Friday, 7 October 2005

Hyperbole rules

We are accustomed to the inappropriate use of powerful words, and we recognise that nowadays when there is talk of someone being crucified by the press it usually means merely that there have been some unfavourable comments about him in the papers.
There was a shameful example in my local paper this week: “CARNAGE!” shrieked the two-inch headline on the front page. Even the best dictionaries are often deficient in covering figurative usage, and we all knew at once that the story was not about great slaughter, esp. of human beings because the illustrations featured a nice-looking chap smiling gently and a crane lying on its side. Happily no-one had been hurt, but a fisherman’s hut was completely destroyed.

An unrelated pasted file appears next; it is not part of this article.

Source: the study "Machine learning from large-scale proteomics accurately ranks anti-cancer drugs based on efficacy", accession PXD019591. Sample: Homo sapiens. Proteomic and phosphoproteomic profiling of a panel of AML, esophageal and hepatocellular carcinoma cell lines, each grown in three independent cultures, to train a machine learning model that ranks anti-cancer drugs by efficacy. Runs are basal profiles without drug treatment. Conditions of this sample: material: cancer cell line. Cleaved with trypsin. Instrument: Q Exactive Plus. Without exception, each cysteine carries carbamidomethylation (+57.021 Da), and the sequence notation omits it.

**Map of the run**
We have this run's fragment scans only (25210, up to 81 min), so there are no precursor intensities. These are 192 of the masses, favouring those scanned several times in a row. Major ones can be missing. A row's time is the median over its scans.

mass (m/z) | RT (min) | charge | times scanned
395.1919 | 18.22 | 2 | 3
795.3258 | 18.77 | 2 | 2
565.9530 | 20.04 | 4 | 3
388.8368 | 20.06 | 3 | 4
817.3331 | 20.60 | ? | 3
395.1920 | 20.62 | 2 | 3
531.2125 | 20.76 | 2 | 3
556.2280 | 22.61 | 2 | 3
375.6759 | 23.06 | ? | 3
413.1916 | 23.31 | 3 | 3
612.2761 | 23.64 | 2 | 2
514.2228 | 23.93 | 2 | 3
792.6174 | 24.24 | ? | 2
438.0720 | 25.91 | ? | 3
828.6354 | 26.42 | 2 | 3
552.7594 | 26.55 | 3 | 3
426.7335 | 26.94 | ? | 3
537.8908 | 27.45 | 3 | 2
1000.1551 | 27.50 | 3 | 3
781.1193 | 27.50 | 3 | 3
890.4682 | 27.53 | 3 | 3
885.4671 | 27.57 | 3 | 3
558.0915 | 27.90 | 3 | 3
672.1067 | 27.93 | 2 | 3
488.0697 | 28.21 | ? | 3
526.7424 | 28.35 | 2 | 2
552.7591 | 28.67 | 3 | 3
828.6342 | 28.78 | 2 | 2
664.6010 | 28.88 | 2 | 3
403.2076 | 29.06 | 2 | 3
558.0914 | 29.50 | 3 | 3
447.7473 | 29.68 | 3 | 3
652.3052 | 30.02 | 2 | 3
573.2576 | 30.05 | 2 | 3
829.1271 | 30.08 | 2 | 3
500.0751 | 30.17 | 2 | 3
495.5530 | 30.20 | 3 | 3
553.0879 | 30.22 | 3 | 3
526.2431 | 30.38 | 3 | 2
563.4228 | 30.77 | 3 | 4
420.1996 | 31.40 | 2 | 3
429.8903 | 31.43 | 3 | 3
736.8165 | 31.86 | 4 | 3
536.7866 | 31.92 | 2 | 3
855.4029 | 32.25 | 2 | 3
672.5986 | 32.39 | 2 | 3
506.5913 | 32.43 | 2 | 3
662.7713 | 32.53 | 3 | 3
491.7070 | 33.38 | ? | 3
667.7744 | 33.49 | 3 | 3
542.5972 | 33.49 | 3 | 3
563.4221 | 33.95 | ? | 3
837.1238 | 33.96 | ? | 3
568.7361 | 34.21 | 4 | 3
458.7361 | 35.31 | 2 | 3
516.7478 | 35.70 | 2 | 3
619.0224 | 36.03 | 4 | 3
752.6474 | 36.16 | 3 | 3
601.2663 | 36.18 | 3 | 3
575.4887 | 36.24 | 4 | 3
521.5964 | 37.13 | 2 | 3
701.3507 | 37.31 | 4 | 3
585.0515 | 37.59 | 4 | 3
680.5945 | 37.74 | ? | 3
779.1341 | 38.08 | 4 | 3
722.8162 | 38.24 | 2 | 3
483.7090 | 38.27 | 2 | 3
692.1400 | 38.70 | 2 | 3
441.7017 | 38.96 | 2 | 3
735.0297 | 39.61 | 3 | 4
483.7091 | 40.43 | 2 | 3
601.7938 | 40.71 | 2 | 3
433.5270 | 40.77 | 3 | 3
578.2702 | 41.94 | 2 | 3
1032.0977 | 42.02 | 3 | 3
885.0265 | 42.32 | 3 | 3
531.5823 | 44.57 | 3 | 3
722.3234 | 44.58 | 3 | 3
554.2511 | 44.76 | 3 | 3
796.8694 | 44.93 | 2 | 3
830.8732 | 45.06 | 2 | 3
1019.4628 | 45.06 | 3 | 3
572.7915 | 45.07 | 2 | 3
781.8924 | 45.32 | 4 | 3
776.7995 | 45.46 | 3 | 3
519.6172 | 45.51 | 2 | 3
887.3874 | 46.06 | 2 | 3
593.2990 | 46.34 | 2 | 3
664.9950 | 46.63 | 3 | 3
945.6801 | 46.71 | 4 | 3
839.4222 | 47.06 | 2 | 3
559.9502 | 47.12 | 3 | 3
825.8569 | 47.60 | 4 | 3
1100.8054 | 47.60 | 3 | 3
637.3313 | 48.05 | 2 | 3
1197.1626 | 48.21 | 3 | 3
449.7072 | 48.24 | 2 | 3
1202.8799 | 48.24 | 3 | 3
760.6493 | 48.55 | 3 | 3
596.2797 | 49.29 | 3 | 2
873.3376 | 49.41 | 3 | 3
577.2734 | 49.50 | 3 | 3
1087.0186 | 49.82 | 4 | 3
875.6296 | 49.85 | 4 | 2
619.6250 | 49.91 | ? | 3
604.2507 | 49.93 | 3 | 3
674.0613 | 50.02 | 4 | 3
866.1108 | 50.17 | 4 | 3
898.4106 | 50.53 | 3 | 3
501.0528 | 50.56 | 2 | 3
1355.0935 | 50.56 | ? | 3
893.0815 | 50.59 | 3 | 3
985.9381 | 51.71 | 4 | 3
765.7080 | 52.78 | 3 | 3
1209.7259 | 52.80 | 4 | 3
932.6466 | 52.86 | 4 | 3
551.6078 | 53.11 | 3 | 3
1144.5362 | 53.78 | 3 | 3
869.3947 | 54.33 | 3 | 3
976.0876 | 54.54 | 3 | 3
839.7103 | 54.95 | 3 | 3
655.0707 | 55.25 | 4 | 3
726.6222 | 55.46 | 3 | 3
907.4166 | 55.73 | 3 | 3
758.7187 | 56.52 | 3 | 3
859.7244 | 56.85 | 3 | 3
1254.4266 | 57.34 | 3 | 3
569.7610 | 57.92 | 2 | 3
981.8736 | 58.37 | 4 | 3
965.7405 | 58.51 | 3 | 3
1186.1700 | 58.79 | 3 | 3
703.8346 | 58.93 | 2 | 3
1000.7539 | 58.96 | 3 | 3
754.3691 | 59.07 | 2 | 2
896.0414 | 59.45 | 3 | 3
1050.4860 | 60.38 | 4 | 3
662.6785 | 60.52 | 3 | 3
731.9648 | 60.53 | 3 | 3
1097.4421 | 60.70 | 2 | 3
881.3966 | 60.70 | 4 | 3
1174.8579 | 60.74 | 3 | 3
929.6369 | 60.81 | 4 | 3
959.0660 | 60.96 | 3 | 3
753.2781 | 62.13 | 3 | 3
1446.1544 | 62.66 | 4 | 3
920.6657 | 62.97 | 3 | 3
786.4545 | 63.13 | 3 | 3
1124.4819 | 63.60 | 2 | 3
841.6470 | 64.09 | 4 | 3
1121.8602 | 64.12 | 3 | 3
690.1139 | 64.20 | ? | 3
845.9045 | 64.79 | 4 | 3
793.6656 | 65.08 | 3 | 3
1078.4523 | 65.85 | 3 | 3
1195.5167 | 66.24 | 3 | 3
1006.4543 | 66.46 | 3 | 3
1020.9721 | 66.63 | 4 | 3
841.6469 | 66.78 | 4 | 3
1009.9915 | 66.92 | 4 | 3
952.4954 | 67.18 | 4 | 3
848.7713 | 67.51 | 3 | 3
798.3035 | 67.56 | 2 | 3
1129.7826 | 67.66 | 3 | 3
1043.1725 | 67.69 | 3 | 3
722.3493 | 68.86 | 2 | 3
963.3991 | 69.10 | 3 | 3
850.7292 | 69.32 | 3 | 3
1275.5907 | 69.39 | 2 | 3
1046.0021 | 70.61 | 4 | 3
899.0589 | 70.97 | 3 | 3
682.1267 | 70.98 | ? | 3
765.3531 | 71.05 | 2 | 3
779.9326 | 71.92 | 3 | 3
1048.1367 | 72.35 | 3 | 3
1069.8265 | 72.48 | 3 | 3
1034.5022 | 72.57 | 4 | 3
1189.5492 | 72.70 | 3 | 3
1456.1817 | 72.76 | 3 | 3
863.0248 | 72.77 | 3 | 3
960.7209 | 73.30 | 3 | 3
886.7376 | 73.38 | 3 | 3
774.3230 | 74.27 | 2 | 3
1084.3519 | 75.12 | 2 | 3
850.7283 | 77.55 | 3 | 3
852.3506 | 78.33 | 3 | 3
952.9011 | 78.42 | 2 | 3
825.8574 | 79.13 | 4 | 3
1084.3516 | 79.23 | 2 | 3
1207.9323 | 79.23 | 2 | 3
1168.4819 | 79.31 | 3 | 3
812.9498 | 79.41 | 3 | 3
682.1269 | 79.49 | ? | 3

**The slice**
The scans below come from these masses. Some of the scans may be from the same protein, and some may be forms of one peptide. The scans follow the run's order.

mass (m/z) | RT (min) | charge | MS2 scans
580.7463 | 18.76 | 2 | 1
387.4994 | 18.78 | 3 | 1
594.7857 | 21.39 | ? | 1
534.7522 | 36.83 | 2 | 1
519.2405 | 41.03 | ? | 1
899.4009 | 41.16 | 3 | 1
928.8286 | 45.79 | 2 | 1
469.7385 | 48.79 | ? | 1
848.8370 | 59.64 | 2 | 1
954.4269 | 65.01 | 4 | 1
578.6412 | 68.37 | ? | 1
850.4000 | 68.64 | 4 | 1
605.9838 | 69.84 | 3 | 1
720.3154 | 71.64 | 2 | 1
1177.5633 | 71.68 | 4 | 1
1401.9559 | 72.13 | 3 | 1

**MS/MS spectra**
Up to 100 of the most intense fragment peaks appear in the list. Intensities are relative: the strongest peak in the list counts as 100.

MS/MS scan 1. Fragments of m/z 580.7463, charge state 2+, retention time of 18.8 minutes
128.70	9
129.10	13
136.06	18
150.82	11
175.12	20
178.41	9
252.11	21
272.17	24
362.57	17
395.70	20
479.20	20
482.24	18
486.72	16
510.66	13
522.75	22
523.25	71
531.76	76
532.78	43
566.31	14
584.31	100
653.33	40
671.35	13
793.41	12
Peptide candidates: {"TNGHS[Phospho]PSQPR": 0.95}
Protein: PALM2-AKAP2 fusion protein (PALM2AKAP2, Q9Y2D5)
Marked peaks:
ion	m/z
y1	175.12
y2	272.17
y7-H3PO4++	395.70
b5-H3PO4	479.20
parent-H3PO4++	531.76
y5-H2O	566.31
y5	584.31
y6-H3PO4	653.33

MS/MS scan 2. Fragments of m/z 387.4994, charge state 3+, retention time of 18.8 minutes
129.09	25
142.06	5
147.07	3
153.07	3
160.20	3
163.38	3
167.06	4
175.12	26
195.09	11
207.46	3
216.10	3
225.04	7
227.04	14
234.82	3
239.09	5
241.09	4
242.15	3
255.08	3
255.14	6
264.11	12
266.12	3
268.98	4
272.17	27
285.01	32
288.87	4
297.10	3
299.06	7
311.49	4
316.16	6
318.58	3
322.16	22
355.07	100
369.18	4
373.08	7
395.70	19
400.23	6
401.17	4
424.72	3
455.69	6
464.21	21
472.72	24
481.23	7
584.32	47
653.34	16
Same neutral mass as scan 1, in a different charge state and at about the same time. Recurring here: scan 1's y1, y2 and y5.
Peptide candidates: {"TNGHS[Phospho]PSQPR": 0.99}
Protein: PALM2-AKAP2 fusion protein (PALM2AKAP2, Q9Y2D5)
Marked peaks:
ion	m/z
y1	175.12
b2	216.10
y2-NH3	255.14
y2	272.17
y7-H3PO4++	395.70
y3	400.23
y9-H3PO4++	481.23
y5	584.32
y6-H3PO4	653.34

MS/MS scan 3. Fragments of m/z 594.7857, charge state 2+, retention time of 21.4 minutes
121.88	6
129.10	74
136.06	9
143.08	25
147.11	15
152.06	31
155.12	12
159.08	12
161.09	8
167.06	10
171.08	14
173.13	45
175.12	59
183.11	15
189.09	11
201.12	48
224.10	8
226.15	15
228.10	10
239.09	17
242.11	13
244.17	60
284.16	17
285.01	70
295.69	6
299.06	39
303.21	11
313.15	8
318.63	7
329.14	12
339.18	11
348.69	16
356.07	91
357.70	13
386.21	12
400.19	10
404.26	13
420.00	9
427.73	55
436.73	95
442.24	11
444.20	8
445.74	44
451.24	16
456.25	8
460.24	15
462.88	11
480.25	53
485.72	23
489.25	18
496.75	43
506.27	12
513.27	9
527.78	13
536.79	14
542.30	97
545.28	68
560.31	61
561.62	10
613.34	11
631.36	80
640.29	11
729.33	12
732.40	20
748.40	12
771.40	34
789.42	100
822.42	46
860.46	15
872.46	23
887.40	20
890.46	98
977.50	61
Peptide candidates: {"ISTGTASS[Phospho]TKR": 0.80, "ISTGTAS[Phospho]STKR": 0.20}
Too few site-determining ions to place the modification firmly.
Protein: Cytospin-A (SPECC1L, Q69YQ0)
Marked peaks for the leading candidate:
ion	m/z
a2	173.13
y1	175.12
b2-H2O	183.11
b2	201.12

P.S. 5th November: Five teenagers were killed here this week in a smash with a stolen car. The local paper gave it the front page and ten other pages and may have regretted that they'd already wasted the appropriate headline.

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